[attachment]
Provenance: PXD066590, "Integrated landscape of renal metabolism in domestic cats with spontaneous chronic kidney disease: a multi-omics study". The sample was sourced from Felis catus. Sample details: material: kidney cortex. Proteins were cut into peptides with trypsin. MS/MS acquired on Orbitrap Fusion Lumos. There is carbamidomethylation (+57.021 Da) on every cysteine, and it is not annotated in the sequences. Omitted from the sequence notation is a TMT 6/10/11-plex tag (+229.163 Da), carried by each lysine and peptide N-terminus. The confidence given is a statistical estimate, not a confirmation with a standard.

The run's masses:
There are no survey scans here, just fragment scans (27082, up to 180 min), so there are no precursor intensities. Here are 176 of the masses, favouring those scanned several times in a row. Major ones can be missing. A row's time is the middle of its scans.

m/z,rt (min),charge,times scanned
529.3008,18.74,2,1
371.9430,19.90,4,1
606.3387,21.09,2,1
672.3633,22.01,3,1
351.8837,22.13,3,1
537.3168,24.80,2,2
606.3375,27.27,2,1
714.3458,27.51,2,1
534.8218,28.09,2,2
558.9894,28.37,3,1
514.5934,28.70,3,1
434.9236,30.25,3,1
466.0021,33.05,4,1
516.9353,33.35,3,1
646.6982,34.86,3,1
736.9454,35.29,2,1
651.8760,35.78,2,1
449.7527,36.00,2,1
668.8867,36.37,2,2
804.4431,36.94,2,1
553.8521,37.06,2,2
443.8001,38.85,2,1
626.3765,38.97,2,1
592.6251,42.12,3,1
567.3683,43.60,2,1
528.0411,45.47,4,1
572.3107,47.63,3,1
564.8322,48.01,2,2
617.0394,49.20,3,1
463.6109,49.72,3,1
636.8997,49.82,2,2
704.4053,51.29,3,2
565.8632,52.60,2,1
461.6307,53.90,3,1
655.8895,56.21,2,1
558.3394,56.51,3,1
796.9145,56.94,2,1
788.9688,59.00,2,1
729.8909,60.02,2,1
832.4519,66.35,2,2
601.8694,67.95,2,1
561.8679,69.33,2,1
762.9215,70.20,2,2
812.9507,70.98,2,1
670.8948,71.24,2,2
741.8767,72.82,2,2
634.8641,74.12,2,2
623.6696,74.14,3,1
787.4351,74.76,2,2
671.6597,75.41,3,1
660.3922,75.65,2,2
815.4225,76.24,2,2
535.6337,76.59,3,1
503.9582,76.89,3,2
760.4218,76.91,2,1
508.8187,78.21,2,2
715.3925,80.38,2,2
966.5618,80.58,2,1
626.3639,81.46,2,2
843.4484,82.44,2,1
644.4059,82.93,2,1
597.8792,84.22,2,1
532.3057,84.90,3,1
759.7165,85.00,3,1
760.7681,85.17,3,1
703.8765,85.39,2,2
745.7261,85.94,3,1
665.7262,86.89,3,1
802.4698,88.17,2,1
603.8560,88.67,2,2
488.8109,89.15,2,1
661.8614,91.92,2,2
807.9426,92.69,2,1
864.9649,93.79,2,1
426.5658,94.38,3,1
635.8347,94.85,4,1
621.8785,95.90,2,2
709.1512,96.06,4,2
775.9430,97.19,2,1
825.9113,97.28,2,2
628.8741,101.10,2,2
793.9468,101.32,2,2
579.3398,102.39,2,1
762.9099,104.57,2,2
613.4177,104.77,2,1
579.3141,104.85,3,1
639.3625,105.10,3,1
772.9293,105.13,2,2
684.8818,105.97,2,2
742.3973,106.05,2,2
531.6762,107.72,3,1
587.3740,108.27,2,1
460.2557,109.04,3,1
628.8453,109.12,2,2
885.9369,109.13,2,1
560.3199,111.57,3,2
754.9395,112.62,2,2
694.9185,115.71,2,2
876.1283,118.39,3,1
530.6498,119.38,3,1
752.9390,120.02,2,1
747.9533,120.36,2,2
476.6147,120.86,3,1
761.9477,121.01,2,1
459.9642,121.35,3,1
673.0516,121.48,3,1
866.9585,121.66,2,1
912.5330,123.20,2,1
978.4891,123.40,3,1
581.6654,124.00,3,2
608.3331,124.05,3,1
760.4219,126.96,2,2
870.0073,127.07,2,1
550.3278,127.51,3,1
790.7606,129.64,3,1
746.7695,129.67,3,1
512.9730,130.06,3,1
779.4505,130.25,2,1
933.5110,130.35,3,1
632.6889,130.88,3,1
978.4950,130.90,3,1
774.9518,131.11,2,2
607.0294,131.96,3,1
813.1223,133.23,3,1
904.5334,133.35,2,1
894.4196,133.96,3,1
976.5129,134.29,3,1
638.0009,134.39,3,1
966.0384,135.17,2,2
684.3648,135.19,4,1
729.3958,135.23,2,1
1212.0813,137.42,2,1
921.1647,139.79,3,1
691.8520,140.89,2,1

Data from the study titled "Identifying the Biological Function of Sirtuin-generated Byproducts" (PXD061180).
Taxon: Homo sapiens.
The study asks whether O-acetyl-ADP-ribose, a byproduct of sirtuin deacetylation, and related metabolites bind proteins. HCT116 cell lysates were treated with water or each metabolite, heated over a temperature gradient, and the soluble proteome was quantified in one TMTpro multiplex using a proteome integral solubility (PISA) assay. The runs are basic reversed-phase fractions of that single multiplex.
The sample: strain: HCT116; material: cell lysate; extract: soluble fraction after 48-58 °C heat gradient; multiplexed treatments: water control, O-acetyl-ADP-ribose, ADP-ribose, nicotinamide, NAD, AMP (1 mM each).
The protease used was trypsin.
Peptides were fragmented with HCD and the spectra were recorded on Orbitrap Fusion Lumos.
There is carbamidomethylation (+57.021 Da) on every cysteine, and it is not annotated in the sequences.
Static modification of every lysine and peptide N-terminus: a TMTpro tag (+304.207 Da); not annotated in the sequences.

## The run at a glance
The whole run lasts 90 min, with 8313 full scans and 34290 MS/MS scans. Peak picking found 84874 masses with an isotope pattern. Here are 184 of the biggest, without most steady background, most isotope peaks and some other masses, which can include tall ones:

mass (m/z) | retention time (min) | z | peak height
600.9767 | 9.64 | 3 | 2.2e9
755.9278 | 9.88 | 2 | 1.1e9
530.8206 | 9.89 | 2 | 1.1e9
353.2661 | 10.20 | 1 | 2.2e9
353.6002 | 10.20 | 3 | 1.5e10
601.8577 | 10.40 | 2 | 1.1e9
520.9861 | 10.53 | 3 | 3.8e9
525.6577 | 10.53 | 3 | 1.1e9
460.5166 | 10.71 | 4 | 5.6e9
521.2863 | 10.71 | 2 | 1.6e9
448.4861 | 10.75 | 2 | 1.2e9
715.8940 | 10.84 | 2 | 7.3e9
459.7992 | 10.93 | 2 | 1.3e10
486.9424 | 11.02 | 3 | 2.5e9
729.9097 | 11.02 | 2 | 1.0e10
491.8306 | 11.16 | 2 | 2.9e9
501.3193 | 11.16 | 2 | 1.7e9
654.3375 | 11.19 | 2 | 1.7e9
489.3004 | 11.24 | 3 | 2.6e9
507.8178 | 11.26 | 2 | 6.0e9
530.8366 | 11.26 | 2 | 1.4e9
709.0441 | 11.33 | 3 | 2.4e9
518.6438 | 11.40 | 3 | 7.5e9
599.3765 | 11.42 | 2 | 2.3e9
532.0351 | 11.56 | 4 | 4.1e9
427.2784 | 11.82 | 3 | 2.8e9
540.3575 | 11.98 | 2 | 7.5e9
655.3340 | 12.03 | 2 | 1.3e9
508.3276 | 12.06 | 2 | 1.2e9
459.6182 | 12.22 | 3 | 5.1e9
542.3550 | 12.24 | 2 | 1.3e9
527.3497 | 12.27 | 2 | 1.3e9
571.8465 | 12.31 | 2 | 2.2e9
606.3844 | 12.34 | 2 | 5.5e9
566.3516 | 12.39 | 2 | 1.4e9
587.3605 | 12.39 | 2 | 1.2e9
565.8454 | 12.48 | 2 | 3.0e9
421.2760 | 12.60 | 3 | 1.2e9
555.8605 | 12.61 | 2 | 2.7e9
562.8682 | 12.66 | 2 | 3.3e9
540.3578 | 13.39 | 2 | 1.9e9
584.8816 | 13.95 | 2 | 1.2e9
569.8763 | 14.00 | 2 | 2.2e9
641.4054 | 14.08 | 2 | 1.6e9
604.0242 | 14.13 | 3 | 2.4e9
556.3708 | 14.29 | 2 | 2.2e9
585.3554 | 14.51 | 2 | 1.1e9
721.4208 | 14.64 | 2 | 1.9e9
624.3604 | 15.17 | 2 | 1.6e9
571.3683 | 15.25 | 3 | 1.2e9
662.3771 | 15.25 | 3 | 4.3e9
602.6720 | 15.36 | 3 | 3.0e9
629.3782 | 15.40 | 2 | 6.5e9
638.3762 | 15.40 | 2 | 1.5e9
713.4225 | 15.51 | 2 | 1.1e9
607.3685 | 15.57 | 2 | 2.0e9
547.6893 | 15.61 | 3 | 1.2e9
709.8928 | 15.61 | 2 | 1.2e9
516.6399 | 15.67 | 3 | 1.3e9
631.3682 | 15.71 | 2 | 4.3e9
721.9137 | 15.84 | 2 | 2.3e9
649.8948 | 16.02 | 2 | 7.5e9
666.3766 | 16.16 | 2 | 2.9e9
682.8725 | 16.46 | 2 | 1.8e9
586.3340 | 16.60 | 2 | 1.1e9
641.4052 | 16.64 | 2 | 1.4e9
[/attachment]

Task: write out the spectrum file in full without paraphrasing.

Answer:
Provenance: PXD066590, "Integrated landscape of renal metabolism in domestic cats with spontaneous chronic kidney disease: a multi-omics study". The sample was sourced from Felis catus. Sample details: material: kidney cortex. Proteins were cut into peptides with trypsin. MS/MS acquired on Orbitrap Fusion Lumos. There is carbamidomethylation (+57.021 Da) on every cysteine, and it is not annotated in the sequences. Omitted from the sequence notation is a TMT 6/10/11-plex tag (+229.163 Da), carried by each lysine and peptide N-terminus. The confidence given is a statistical estimate, not a confirmation with a standard.

The run's masses:
There are no survey scans here, just fragment scans (27082, up to 180 min), so there are no precursor intensities. Here are 176 of the masses, favouring those scanned several times in a row. Major ones can be missing. A row's time is the middle of its scans.

m/z,rt (min),charge,times scanned
529.3008,18.74,2,1
371.9430,19.90,4,1
606.3387,21.09,2,1
672.3633,22.01,3,1
351.8837,22.13,3,1
537.3168,24.80,2,2
606.3375,27.27,2,1
714.3458,27.51,2,1
534.8218,28.09,2,2
558.9894,28.37,3,1
514.5934,28.70,3,1
434.9236,30.25,3,1
466.0021,33.05,4,1
516.9353,33.35,3,1
646.6982,34.86,3,1
736.9454,35.29,2,1
651.8760,35.78,2,1
449.7527,36.00,2,1
668.8867,36.37,2,2
804.4431,36.94,2,1
553.8521,37.06,2,2
443.8001,38.85,2,1
626.3765,38.97,2,1
592.6251,42.12,3,1
567.3683,43.60,2,1
528.0411,45.47,4,1
572.3107,47.63,3,1
564.8322,48.01,2,2
617.0394,49.20,3,1
463.6109,49.72,3,1
636.8997,49.82,2,2
704.4053,51.29,3,2
565.8632,52.60,2,1
461.6307,53.90,3,1
655.8895,56.21,2,1
558.3394,56.51,3,1
796.9145,56.94,2,1
788.9688,59.00,2,1
729.8909,60.02,2,1
832.4519,66.35,2,2
601.8694,67.95,2,1
561.8679,69.33,2,1
762.9215,70.20,2,2
812.9507,70.98,2,1
670.8948,71.24,2,2
741.8767,72.82,2,2
634.8641,74.12,2,2
623.6696,74.14,3,1
787.4351,74.76,2,2
671.6597,75.41,3,1
660.3922,75.65,2,2
815.4225,76.24,2,2
535.6337,76.59,3,1
503.9582,76.89,3,2
760.4218,76.91,2,1
508.8187,78.21,2,2
715.3925,80.38,2,2
966.5618,80.58,2,1
626.3639,81.46,2,2
843.4484,82.44,2,1
644.4059,82.93,2,1
597.8792,84.22,2,1
532.3057,84.90,3,1
759.7165,85.00,3,1
760.7681,85.17,3,1
703.8765,85.39,2,2
745.7261,85.94,3,1
665.7262,86.89,3,1
802.4698,88.17,2,1
603.8560,88.67,2,2
488.8109,89.15,2,1
661.8614,91.92,2,2
807.9426,92.69,2,1
864.9649,93.79,2,1
426.5658,94.38,3,1
635.8347,94.85,4,1
621.8785,95.90,2,2
709.1512,96.06,4,2
775.9430,97.19,2,1
825.9113,97.28,2,2
628.8741,101.10,2,2
793.9468,101.32,2,2
579.3398,102.39,2,1
762.9099,104.57,2,2
613.4177,104.77,2,1
579.3141,104.85,3,1
639.3625,105.10,3,1
772.9293,105.13,2,2
684.8818,105.97,2,2
742.3973,106.05,2,2
531.6762,107.72,3,1
587.3740,108.27,2,1
460.2557,109.04,3,1
628.8453,109.12,2,2
885.9369,109.13,2,1
560.3199,111.57,3,2
754.9395,112.62,2,2
694.9185,115.71,2,2
876.1283,118.39,3,1
530.6498,119.38,3,1
752.9390,120.02,2,1
747.9533,120.36,2,2
476.6147,120.86,3,1
761.9477,121.01,2,1
459.9642,121.35,3,1
673.0516,121.48,3,1
866.9585,121.66,2,1
912.5330,123.20,2,1
978.4891,123.40,3,1
581.6654,124.00,3,2
608.3331,124.05,3,1
760.4219,126.96,2,2
870.0073,127.07,2,1
550.3278,127.51,3,1
790.7606,129.64,3,1
746.7695,129.67,3,1
512.9730,130.06,3,1
779.4505,130.25,2,1
933.5110,130.35,3,1
632.6889,130.88,3,1
978.4950,130.90,3,1
774.9518,131.11,2,2
607.0294,131.96,3,1
813.1223,133.23,3,1
904.5334,133.35,2,1
894.4196,133.96,3,1
976.5129,134.29,3,1
638.0009,134.39,3,1
966.0384,135.17,2,2
684.3648,135.19,4,1
729.3958,135.23,2,1
1212.0813,137.42,2,1
921.1647,139.79,3,1
691.8520,140.89,2,1

Data from the study titled "Identifying the Biological Function of Sirtuin-generated Byproducts" (PXD061180).
Taxon: Homo sapiens.
The study asks whether O-acetyl-ADP-ribose, a byproduct of sirtuin deacetylation, and related metabolites bind proteins. HCT116 cell lysates were treated with water or each metabolite, heated over a temperature gradient, and the soluble proteome was quantified in one TMTpro multiplex using a proteome integral solubility (PISA) assay. The runs are basic reversed-phase fractions of that single multiplex.
The sample: strain: HCT116; material: cell lysate; extract: soluble fraction after 48-58 °C heat gradient; multiplexed treatments: water control, O-acetyl-ADP-ribose, ADP-ribose, nicotinamide, NAD, AMP (1 mM each).
The protease used was trypsin.
Peptides were fragmented with HCD and the spectra were recorded on Orbitrap Fusion Lumos.
There is carbamidomethylation (+57.021 Da) on every cysteine, and it is not annotated in the sequences.
Static modification of every lysine and peptide N-terminus: a TMTpro tag (+304.207 Da); not annotated in the sequences.

## The run at a glance
The whole run lasts 90 min, with 8313 full scans and 34290 MS/MS scans. Peak picking found 84874 masses with an isotope pattern. Here are 184 of the biggest, without most steady background, most isotope peaks and some other masses, which can include tall ones:

mass (m/z) | retention time (min) | z | peak height
600.9767 | 9.64 | 3 | 2.2e9
755.9278 | 9.88 | 2 | 1.1e9
530.8206 | 9.89 | 2 | 1.1e9
353.2661 | 10.20 | 1 | 2.2e9
353.6002 | 10.20 | 3 | 1.5e10
601.8577 | 10.40 | 2 | 1.1e9
520.9861 | 10.53 | 3 | 3.8e9
525.6577 | 10.53 | 3 | 1.1e9
460.5166 | 10.71 | 4 | 5.6e9
521.2863 | 10.71 | 2 | 1.6e9
448.4861 | 10.75 | 2 | 1.2e9
715.8940 | 10.84 | 2 | 7.3e9
459.7992 | 10.93 | 2 | 1.3e10
486.9424 | 11.02 | 3 | 2.5e9
729.9097 | 11.02 | 2 | 1.0e10
491.8306 | 11.16 | 2 | 2.9e9
501.3193 | 11.16 | 2 | 1.7e9
654.3375 | 11.19 | 2 | 1.7e9
489.3004 | 11.24 | 3 | 2.6e9
507.8178 | 11.26 | 2 | 6.0e9
530.8366 | 11.26 | 2 | 1.4e9
709.0441 | 11.33 | 3 | 2.4e9
518.6438 | 11.40 | 3 | 7.5e9
599.3765 | 11.42 | 2 | 2.3e9
532.0351 | 11.56 | 4 | 4.1e9
427.2784 | 11.82 | 3 | 2.8e9
540.3575 | 11.98 | 2 | 7.5e9
655.3340 | 12.03 | 2 | 1.3e9
508.3276 | 12.06 | 2 | 1.2e9
459.6182 | 12.22 | 3 | 5.1e9
542.3550 | 12.24 | 2 | 1.3e9
527.3497 | 12.27 | 2 | 1.3e9
571.8465 | 12.31 | 2 | 2.2e9
606.3844 | 12.34 | 2 | 5.5e9
566.3516 | 12.39 | 2 | 1.4e9
587.3605 | 12.39 | 2 | 1.2e9
565.8454 | 12.48 | 2 | 3.0e9
421.2760 | 12.60 | 3 | 1.2e9
555.8605 | 12.61 | 2 | 2.7e9
562.8682 | 12.66 | 2 | 3.3e9
540.3578 | 13.39 | 2 | 1.9e9
584.8816 | 13.95 | 2 | 1.2e9
569.8763 | 14.00 | 2 | 2.2e9
641.4054 | 14.08 | 2 | 1.6e9
604.0242 | 14.13 | 3 | 2.4e9
556.3708 | 14.29 | 2 | 2.2e9
585.3554 | 14.51 | 2 | 1.1e9
721.4208 | 14.64 | 2 | 1.9e9
624.3604 | 15.17 | 2 | 1.6e9
571.3683 | 15.25 | 3 | 1.2e9
662.3771 | 15.25 | 3 | 4.3e9
602.6720 | 15.36 | 3 | 3.0e9
629.3782 | 15.40 | 2 | 6.5e9
638.3762 | 15.40 | 2 | 1.5e9
713.4225 | 15.51 | 2 | 1.1e9
607.3685 | 15.57 | 2 | 2.0e9
547.6893 | 15.61 | 3 | 1.2e9
709.8928 | 15.61 | 2 | 1.2e9
516.6399 | 15.67 | 3 | 1.3e9
631.3682 | 15.71 | 2 | 4.3e9
721.9137 | 15.84 | 2 | 2.3e9
649.8948 | 16.02 | 2 | 7.5e9
666.3766 | 16.16 | 2 | 2.9e9
682.8725 | 16.46 | 2 | 1.8e9
586.3340 | 16.60 | 2 | 1.1e9
641.4052 | 16.64 | 2 | 1.4e9